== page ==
raceforshoreline

A race for the shoreline to begin the next challenging chapter of their lives.

I’m a NatGeo junkie, and I love seeing the magic of nature – pecking order in the primate world, hunting strategies in the wild, the courting calls and dances. It’s all so fascinating, so I was thrilled for the opportunity to see nature at work as we saw off more than 80 newly-hatched endangered Kemps ridley sea turtles at Padre Island National Seashore yesterday. There’ll be more opportunities this week, so you can check it out, too

See a Sea Turtle Release

More Padre Island National Seashore hatchling releases are expected through early August, including some slated for this week between Thursday, July 2-6. Many variables come into play, so, to confirm release dates, visit the park’s website, call the Turtle Hotline at 361/949-7163 and/or visit the park’s Facebook page for updates.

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With this long on my bucket list, I’m glad to have finally made the time to witness the start of what, I hope, is a long, long life for the sea turtles.

Releases, which are free to attend, begin about 6:45 a.m., with onlookers meeting at the Malaquite Visitor Center. Viewing placement is based on first-come basis, so get there earlier if you don’t want to be 2-3 people deep, but volunteers help ensure that every spot is a good spot. Which, by the way, you’ll likely be as impressed as I was at how friendly and helpful all the volunteers were. No matter how many releases they have witnessed, they shared the passion and excitement with us all, and found ways to help make the experience more meaningful.

release

Donna Shaver ensures a safe transition for the Kemps ridley sea turtle hatchliings.

At the helm of this momentous event, releasing the hatchlings one by one, is National Park Service’s turtle rescue Program Director Donna Shaver. The kind and unassuming woman, named an Extraordinary Texan by Texas Highways magazine, has dedicated so much to saving the Kemps ridley sea turtle. Her efforts have facilitated the ongoing regrowth of the endangered sea turtle population, which has several predators, including humans in their native Mexico who harvest the eggs for food. By hatching and releasing the sea turtles from South Padre Island, that process of imprinting ensures that when the female sea turtles return to nest, it will be on these shores, where they are protected.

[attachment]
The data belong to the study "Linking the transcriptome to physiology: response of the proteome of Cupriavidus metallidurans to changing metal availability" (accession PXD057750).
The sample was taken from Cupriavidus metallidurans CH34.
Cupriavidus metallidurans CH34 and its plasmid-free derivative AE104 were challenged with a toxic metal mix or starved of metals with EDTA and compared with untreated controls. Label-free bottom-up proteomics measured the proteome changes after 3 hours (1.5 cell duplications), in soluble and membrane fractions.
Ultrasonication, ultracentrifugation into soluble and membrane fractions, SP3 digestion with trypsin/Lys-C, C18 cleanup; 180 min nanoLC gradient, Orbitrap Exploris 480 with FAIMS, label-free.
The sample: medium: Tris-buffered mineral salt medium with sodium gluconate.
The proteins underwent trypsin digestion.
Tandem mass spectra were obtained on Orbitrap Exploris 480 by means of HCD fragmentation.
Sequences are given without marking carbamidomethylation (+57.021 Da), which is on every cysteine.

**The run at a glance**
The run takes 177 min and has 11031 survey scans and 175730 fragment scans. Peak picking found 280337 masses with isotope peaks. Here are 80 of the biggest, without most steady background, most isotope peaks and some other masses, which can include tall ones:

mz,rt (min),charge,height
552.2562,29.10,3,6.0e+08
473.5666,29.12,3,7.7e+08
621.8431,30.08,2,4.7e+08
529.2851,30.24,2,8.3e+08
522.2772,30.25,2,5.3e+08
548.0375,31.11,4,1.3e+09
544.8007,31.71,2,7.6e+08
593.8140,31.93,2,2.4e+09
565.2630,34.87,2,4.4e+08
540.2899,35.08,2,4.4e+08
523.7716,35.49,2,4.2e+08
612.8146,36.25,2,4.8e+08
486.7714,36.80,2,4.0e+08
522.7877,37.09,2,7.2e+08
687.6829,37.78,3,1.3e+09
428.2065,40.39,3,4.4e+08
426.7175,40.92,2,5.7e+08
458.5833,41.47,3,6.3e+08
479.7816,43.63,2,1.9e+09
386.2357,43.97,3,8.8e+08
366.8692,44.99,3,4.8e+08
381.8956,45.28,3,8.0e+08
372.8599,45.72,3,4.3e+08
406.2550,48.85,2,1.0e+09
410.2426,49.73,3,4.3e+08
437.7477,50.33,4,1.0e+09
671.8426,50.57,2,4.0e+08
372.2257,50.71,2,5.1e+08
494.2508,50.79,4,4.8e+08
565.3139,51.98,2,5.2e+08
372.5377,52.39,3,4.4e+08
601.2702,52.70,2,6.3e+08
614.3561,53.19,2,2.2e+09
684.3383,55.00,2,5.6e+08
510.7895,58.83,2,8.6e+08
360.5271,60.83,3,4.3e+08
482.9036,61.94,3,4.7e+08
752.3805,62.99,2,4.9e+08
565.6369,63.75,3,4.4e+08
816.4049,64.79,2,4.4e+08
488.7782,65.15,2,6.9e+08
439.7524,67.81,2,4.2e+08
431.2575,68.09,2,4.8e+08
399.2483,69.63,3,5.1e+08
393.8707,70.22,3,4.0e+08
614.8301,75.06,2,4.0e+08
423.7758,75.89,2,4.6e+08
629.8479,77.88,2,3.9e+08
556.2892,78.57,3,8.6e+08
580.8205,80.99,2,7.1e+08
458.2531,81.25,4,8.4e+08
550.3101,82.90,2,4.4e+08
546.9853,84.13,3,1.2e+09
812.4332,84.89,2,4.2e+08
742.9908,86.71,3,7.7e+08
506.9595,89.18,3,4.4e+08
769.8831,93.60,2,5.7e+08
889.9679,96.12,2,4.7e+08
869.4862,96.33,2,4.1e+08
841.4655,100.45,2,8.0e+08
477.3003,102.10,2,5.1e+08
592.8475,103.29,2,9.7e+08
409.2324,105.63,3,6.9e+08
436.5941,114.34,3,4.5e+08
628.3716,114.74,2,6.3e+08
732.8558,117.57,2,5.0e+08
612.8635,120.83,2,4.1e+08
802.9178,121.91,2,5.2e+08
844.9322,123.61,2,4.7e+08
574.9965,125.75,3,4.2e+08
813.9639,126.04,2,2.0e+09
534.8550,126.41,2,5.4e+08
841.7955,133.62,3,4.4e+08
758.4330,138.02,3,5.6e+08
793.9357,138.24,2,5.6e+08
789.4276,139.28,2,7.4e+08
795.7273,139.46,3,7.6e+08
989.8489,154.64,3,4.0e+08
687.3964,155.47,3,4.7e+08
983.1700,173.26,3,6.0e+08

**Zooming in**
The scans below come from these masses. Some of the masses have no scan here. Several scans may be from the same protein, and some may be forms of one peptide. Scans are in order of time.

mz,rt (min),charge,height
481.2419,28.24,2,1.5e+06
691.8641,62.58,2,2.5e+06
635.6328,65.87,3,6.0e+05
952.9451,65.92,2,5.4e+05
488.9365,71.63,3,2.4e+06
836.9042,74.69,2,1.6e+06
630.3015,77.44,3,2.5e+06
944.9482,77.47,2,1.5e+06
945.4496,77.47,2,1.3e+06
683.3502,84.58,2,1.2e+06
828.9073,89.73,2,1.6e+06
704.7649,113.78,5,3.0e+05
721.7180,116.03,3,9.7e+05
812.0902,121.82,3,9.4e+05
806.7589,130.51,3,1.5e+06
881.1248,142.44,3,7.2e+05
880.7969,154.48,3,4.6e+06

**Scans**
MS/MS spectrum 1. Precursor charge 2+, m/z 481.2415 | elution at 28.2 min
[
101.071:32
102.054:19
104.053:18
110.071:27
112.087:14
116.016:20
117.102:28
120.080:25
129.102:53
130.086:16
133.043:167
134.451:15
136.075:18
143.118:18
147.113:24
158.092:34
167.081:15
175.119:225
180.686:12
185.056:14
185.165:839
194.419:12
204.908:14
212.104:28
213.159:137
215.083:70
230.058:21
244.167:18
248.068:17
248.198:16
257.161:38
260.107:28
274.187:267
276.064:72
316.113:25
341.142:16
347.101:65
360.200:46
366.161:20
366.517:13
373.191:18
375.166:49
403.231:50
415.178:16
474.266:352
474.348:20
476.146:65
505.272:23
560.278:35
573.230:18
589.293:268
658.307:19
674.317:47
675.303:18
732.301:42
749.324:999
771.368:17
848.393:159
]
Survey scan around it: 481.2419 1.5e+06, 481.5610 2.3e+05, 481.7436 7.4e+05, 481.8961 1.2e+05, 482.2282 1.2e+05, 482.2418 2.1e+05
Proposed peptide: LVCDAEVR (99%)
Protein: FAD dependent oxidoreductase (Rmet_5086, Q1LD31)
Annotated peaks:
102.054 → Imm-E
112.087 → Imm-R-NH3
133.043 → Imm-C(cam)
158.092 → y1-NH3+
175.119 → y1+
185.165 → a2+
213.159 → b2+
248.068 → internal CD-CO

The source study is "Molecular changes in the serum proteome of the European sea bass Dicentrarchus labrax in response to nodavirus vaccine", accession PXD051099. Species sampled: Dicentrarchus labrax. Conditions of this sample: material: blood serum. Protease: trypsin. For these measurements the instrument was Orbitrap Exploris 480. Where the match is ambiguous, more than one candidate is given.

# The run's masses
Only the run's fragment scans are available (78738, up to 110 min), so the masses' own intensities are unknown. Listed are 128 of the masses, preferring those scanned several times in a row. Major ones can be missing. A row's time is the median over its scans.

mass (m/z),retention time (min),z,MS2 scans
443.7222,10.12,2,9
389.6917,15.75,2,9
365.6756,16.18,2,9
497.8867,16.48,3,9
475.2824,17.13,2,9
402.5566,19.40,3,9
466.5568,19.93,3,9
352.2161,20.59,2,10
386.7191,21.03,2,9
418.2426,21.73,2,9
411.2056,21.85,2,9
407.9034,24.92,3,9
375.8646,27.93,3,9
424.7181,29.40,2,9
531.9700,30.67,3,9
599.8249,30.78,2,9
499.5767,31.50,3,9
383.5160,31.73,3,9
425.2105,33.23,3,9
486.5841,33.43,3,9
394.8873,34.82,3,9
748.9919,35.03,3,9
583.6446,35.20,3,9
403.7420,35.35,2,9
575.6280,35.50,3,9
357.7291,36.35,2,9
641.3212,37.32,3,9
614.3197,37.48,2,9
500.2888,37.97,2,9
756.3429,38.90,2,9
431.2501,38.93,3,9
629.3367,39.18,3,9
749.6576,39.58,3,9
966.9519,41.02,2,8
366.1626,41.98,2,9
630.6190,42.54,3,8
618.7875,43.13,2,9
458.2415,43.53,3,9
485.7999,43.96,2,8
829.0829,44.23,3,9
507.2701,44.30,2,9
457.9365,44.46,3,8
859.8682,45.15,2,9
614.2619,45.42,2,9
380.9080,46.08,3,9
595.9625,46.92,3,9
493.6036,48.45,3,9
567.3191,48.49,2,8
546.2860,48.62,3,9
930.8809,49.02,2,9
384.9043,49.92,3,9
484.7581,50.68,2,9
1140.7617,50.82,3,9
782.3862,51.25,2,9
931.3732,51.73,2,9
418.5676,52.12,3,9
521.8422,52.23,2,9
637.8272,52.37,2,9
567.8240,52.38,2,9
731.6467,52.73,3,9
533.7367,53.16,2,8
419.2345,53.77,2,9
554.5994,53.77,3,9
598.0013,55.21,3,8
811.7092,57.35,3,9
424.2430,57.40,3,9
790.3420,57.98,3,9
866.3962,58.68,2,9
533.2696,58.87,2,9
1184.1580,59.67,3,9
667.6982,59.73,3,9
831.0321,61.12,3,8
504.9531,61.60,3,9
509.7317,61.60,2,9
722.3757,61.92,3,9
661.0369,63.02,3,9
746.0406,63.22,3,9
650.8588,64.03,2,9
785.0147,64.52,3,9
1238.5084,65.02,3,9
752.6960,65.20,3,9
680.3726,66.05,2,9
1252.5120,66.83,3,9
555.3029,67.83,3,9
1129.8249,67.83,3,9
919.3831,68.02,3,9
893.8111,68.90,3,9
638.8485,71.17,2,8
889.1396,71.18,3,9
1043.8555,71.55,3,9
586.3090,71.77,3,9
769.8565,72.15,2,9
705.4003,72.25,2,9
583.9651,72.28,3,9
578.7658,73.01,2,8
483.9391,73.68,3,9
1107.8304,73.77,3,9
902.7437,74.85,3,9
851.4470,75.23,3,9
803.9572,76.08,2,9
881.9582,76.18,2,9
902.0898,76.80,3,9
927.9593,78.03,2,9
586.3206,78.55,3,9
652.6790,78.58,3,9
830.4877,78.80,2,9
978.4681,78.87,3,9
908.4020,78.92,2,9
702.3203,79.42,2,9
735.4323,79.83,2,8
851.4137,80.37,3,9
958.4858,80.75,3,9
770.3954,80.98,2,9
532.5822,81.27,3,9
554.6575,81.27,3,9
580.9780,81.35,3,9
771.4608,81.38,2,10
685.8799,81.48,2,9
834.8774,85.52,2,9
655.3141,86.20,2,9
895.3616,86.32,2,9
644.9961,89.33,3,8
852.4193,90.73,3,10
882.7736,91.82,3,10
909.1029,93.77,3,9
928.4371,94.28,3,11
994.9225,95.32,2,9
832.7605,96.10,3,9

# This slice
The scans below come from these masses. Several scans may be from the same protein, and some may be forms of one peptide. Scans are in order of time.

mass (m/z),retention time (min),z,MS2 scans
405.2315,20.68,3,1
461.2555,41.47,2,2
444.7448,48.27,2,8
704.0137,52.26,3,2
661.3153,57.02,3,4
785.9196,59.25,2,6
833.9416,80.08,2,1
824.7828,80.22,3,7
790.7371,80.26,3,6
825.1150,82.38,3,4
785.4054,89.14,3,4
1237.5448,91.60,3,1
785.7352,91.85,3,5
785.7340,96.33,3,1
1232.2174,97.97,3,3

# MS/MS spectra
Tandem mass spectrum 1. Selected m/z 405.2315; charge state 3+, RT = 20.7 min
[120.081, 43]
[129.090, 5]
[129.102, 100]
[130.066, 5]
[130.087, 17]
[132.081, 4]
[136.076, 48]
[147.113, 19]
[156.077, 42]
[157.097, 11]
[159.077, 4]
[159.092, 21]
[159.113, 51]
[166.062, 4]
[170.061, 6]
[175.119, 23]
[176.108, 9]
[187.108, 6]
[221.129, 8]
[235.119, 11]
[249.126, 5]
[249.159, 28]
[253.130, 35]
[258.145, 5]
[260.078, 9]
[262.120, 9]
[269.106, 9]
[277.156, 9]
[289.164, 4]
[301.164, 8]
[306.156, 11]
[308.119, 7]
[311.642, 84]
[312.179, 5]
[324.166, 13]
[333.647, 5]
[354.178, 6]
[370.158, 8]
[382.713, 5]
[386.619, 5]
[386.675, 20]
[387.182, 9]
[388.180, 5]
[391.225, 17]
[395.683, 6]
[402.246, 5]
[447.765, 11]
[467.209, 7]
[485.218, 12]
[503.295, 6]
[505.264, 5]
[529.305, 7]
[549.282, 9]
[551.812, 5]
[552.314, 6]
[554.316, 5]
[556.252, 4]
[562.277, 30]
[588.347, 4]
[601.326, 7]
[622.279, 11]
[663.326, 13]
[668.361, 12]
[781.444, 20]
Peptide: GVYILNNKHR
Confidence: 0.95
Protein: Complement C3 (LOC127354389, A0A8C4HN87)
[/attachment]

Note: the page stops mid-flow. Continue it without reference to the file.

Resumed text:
Without the conservation program, the expectation of survival for the sea turtles is as low as 1 in 100 or more. 

Padre Island Education Coordinator William “Buzz” Botts says those in attendance play an important role in helping the sea turtles in their survival challenge as they begin their lives as hatchlings. As the soft, tiny newborns move across the beach, the crowd deters crabs that would otherwise come in for a snack.

Volunteers with colorful ribbons on posts stay busy warding off the equally watchful and persistent sea gulls.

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Chief of Interpretation Patrick Gamman gives onlookers a close-up look at a Kemps ridley sea turtle hatchling.

turtleinthehand“Some people question why we don’t just put them in the water,” Botts says, but adds, “They have a built-in compass in their head. That crawl across the beach gets something in their GPS system working, and it helps them to imprint the location. One of these days, the lucky ones that make it against the odds will come back here to lay their eggs.”

The male sea turtles never return, but when the females do, they also become vulnerable again to predators such as coyotes.

That’s one hard-knock life!

The park’s turtle rescue program depends on a collective effort – the National Park Service, community and volunteers – to immediately find newly nested eggs and remove them to a hatchery, which is not open to the public. When the sea turtles hatch and are released from South Padre Island, they face a new series of survival challenges.

Once the sea turtles reach the water, Chief of Interpretation Patrick Gamman says they all go straight out 3 or 4 miles to floating mats called sargassum, which are characterized by small pockets of air that make the seaweed float. The sargassum will provide protection for a couple of years. Until then, Gamman colorfully adds, the baby sea turtles are like the “Oreos of the sea. Everyone wants to eat you!”

Botts says, “These survivor shows that we watch on TV have some definite challenges, but they don’t have anything at all on these little sea turtles. Appreciate the struggle they’re up against, but also appreciate something that brings us here – the miracle of getting to see rebirth.”

From the July 2015 issue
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